By LESLIE MACKENZIE
Transition Longfellow is organized by an all-volunteer group of neighbors from Greater Longfellow (and Powderhorn) who care about climate change and climate impacts on people and the environment. They have been meeting since January 2011 to learn and engage the community in activities that reduce energy use, increase urban food growing, lower carbon footprints, and build a more connected and resilient community.
Anyone can participate in Transition Longfellow activities (unless a restriction is specified). The more neighbors who sign on to help, the more activities the group can host in our community. For more information visit www.transitionlongfellow.org.
The kickoff of the Speaker Series, “When Climate Change Comes Home,” will occur on Sat., Apr. 22, 9:30am at Hiawatha School Park (4305 E. 42nd St.).
Did you know that in July 2011, Moorhead, Minn. was the hottest place on the planet—with a heat index of 134F and a dew point of 88 percent? (MPR Updraft). Or, that the tornado of March 6, 2017, was the earliest on record? Climate change is ALREADY affecting Minnesota, but do you know how these changes are going to impact us in everyday terms, and what we need to do to prepare?
The Apr. 22 presentation is the first of a six-part series looking at how climate change will impact our community. April’s speaker is climate adaptation specialist Paul Moss from the Minnesota Pollution Control Agency. The TPT program “Climate and Health” will also be shown and community members can begin to answer the question: “What can we do to prepare our households and our community for the changes ahead?” Beverages and child care will be provided (for children over age 1; younger children can attend with parents). Register at the website.
Future presentations will look at flooding, extreme storms and tornadoes, power outages, heat waves, climate-related illnesses (insect and waterborne) and emergency preparedness.
The series will conclude with the creation of a community preparedness plan. See Preparing for a Changing Climate on the group’s website for more details.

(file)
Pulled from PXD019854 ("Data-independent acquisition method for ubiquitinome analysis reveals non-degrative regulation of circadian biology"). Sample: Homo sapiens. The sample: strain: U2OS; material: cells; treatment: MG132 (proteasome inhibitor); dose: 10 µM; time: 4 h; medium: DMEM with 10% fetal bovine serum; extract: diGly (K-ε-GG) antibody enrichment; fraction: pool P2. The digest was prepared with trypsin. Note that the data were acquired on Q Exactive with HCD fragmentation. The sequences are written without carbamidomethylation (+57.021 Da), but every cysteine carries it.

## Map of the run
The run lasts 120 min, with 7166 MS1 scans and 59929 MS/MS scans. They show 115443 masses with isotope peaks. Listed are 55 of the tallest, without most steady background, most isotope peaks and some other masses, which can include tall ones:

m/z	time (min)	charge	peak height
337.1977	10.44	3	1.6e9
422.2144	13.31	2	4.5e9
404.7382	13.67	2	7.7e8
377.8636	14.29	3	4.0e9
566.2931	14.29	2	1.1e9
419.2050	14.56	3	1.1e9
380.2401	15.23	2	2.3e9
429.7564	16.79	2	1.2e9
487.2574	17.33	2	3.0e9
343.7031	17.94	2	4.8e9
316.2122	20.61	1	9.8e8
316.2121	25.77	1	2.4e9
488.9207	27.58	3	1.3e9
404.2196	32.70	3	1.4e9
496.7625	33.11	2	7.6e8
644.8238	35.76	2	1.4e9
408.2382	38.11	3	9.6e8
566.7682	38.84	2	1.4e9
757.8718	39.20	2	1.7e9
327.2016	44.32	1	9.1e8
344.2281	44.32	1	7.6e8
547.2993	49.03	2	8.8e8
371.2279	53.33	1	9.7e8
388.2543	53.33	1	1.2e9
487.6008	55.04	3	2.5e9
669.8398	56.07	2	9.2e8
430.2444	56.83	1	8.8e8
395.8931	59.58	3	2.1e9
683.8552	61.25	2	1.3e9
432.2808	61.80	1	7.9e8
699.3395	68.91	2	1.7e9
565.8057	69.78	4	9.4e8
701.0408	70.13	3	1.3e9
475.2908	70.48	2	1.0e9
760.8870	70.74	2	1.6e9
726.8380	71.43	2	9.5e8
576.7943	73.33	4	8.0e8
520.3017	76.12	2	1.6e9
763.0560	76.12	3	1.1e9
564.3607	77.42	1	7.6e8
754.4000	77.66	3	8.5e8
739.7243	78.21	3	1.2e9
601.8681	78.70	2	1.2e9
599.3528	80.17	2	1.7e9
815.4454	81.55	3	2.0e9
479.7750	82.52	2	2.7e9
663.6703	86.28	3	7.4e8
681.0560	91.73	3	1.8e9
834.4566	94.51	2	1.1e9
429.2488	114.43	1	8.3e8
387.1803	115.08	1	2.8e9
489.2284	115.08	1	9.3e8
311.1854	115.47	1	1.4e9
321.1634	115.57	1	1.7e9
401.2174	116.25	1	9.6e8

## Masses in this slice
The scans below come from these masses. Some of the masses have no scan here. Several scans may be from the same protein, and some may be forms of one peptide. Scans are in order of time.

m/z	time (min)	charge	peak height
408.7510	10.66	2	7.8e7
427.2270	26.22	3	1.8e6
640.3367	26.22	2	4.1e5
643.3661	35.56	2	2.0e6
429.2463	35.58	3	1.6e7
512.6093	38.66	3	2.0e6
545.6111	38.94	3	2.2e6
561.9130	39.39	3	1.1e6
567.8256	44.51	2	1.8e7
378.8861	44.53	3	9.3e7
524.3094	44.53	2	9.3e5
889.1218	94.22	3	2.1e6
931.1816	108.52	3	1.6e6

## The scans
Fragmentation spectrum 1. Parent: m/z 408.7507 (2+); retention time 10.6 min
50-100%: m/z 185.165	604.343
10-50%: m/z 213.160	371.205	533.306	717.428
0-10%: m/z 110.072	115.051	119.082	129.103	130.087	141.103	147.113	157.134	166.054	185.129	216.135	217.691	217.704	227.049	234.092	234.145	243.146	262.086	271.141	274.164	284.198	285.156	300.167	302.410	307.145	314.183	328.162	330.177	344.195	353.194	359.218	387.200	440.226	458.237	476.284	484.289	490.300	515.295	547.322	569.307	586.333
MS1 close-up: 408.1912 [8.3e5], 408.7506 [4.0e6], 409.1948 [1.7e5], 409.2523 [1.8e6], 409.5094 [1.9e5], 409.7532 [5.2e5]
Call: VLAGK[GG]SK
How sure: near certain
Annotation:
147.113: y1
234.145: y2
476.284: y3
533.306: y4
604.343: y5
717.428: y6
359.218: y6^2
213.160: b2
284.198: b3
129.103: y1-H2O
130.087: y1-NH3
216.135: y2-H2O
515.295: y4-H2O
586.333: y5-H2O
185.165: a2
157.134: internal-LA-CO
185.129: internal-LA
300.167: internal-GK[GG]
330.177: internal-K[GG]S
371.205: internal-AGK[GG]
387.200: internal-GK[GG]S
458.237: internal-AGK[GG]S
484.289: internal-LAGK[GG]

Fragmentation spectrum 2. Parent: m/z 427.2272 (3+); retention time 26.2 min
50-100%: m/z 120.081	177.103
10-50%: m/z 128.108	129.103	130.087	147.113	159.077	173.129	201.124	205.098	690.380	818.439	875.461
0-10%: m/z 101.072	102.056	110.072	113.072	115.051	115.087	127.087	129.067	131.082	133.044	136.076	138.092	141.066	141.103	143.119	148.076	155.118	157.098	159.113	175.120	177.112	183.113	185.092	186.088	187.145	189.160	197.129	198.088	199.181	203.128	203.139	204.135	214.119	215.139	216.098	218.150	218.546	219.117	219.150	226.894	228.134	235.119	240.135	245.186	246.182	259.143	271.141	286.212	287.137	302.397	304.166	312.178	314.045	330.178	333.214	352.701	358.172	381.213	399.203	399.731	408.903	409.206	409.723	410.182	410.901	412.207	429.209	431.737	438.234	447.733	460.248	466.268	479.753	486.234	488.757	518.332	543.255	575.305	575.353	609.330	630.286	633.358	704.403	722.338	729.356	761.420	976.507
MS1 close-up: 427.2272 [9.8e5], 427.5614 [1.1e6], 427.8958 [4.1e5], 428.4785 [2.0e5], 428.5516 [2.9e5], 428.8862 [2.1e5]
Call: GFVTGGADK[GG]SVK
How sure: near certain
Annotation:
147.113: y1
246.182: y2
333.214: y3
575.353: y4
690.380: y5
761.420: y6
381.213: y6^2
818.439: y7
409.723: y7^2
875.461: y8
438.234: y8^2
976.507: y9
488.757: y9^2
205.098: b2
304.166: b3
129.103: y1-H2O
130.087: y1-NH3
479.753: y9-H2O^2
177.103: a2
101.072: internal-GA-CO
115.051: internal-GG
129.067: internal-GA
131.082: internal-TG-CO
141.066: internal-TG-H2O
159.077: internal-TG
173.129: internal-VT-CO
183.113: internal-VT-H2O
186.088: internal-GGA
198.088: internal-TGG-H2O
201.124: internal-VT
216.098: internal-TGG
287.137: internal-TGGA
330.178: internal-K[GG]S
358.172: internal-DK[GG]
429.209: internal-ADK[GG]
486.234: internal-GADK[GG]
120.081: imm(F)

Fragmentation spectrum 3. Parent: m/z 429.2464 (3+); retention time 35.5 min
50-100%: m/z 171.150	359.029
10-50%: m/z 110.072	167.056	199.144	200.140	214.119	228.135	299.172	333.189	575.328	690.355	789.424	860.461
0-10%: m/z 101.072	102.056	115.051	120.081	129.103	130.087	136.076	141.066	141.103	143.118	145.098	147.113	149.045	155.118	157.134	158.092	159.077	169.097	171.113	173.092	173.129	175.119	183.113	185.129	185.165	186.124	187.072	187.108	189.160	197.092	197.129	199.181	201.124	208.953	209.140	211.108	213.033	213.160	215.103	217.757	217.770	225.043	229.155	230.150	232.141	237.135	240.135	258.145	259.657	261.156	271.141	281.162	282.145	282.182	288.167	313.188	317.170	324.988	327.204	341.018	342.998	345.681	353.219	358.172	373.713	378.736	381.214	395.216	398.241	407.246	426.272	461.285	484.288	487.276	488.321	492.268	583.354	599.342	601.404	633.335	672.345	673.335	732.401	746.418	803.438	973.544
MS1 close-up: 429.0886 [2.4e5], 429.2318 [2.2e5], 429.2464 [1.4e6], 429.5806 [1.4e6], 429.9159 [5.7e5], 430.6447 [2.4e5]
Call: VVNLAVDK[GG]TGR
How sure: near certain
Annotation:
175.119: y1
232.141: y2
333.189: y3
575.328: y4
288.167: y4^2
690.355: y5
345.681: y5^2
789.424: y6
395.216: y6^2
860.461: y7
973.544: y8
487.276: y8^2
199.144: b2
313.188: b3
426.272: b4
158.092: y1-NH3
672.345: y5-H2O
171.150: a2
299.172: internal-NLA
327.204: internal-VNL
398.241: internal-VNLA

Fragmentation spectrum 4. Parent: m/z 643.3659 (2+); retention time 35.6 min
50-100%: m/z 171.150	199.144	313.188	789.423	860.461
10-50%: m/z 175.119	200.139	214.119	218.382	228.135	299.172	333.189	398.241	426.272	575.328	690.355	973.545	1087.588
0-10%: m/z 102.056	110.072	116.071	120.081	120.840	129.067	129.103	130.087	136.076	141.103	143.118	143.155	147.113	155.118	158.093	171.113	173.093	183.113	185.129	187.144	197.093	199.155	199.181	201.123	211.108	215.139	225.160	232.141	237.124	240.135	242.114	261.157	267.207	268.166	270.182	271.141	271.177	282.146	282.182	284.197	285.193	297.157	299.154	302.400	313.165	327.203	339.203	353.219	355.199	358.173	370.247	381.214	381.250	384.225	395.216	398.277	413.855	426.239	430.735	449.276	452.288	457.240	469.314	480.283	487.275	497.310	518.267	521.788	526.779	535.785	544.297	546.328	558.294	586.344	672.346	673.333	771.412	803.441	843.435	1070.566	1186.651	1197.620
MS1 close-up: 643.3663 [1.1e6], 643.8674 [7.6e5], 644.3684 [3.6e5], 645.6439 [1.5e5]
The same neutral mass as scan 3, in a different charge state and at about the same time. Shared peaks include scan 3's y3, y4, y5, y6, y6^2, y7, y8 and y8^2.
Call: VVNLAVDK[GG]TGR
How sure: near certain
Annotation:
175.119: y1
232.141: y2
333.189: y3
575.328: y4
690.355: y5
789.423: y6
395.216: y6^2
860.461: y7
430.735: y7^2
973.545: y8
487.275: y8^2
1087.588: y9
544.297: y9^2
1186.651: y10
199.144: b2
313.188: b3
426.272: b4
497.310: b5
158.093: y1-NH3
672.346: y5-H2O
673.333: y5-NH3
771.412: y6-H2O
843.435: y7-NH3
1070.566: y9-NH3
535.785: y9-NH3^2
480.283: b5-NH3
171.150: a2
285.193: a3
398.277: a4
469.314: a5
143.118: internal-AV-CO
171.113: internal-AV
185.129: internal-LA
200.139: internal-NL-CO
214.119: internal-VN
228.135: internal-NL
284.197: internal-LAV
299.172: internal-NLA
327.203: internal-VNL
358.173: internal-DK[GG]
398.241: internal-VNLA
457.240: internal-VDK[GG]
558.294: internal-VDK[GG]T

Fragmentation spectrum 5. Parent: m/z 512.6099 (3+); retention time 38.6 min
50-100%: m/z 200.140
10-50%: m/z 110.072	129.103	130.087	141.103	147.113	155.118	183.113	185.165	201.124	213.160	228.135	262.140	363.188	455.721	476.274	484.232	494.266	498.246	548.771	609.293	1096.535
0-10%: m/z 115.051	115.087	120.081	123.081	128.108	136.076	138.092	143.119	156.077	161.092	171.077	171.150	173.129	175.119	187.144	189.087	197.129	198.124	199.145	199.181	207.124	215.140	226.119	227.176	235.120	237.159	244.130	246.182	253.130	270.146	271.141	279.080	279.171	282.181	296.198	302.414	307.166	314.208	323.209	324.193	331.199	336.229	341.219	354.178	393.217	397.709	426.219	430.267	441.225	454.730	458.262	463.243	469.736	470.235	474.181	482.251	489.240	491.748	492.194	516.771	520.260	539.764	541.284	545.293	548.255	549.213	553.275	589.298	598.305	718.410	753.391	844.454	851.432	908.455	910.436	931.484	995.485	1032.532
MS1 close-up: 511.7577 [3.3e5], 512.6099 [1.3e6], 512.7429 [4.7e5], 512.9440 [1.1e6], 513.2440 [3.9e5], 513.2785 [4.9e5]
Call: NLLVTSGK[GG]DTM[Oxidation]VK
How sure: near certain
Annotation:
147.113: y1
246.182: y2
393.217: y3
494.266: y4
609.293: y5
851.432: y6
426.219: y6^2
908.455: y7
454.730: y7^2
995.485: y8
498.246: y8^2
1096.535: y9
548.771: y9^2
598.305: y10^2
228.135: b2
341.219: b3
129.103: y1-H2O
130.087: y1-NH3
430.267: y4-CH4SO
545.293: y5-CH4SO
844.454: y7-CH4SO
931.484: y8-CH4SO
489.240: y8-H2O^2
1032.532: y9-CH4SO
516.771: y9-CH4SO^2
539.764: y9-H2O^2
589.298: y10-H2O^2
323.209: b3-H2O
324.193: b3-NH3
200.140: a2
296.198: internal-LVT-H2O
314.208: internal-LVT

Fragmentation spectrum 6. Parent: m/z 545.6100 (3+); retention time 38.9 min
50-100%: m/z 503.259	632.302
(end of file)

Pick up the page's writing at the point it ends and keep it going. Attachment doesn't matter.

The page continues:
Chard Your Yard
Transition Longfellow helps neighbors get started growing food with its Chard Your Yard program. A “garden mob” of neighborhood volunteers will install 24 3’x5’x12” raised bed gardens in people’s yards at cost on Sat., May 13. The beds are composed of a treated pine lumber frame and a soil/compost mix.
With support from the Longfellow Community Council’s Environment Committee, six raised beds are available at half price for low-income persons and senior citizens, and two double-high raised beds are available for people with disabilities. These special beds are only available for residents of Longfellow, Cooper, Howe and Hiawatha, but the remaining 16 beds are available for anyone in the 55406 ZIP code area.
Sign-up begins Sat., Apr. 1 at transitionlongfellow.org and ends when all beds have been assigned.
VOLUNTEER! This is an all-volunteer project. Neighbors are invited to join in to make it happen. Volunteers are needed for the pre-build of the frames and on installation day to work on teams to put dirt in the beds. People can also donate food for the volunteer breakfast and lunch. Sign up at the website.
The Transition Book/Discussion Group meets Wed., Apr. 5, 6:30pm at Moon Palace Books (3260 Minnehaha Ave.) and on Wed., Apr. 19, 6:30pm at Lake Coffee House (3223 E. Lake St.).
The book group is reading “Making Home: Adapting Our Homes and Lives to Settle in Place” by Sharon Astyk. The group reads the chapter out loud then digs deeper in a discussion. April’s reading is Chapter 4 “Triaging Your Situation.” There is no perfect place, only better places and worse places for your needs. We’ll talk about the benefit of putting down roots. Theresa Rooney facilitates the group.
Movie Night, “The Butterfly Effect,” is planned for Fri., Apr. 21, 6:30pm potluck, and 7:15pm movie at Bethany Lutheran, 3901 36th Ave. S. This locally produced documentary shows the many small but significant efforts folks in Minnesota—artists, farmers, rural landowners, forestry workers, and others—are making to help restore prairie ecosystems for butterflies (and bees). We will also have some materials on hand to help you learn about native plants you can add to your yard to benefit butterflies. Movie night is a great way to learn about Transition Towns and to meet your neighbors.
Family Game Night is planned for Fri., Apr. 28, 6:30pm at Bethany Lutheran. Game night features games for kids and adults of all ages. Everyone is welcome; feel free to bring a favorite game and snacks to share. Free.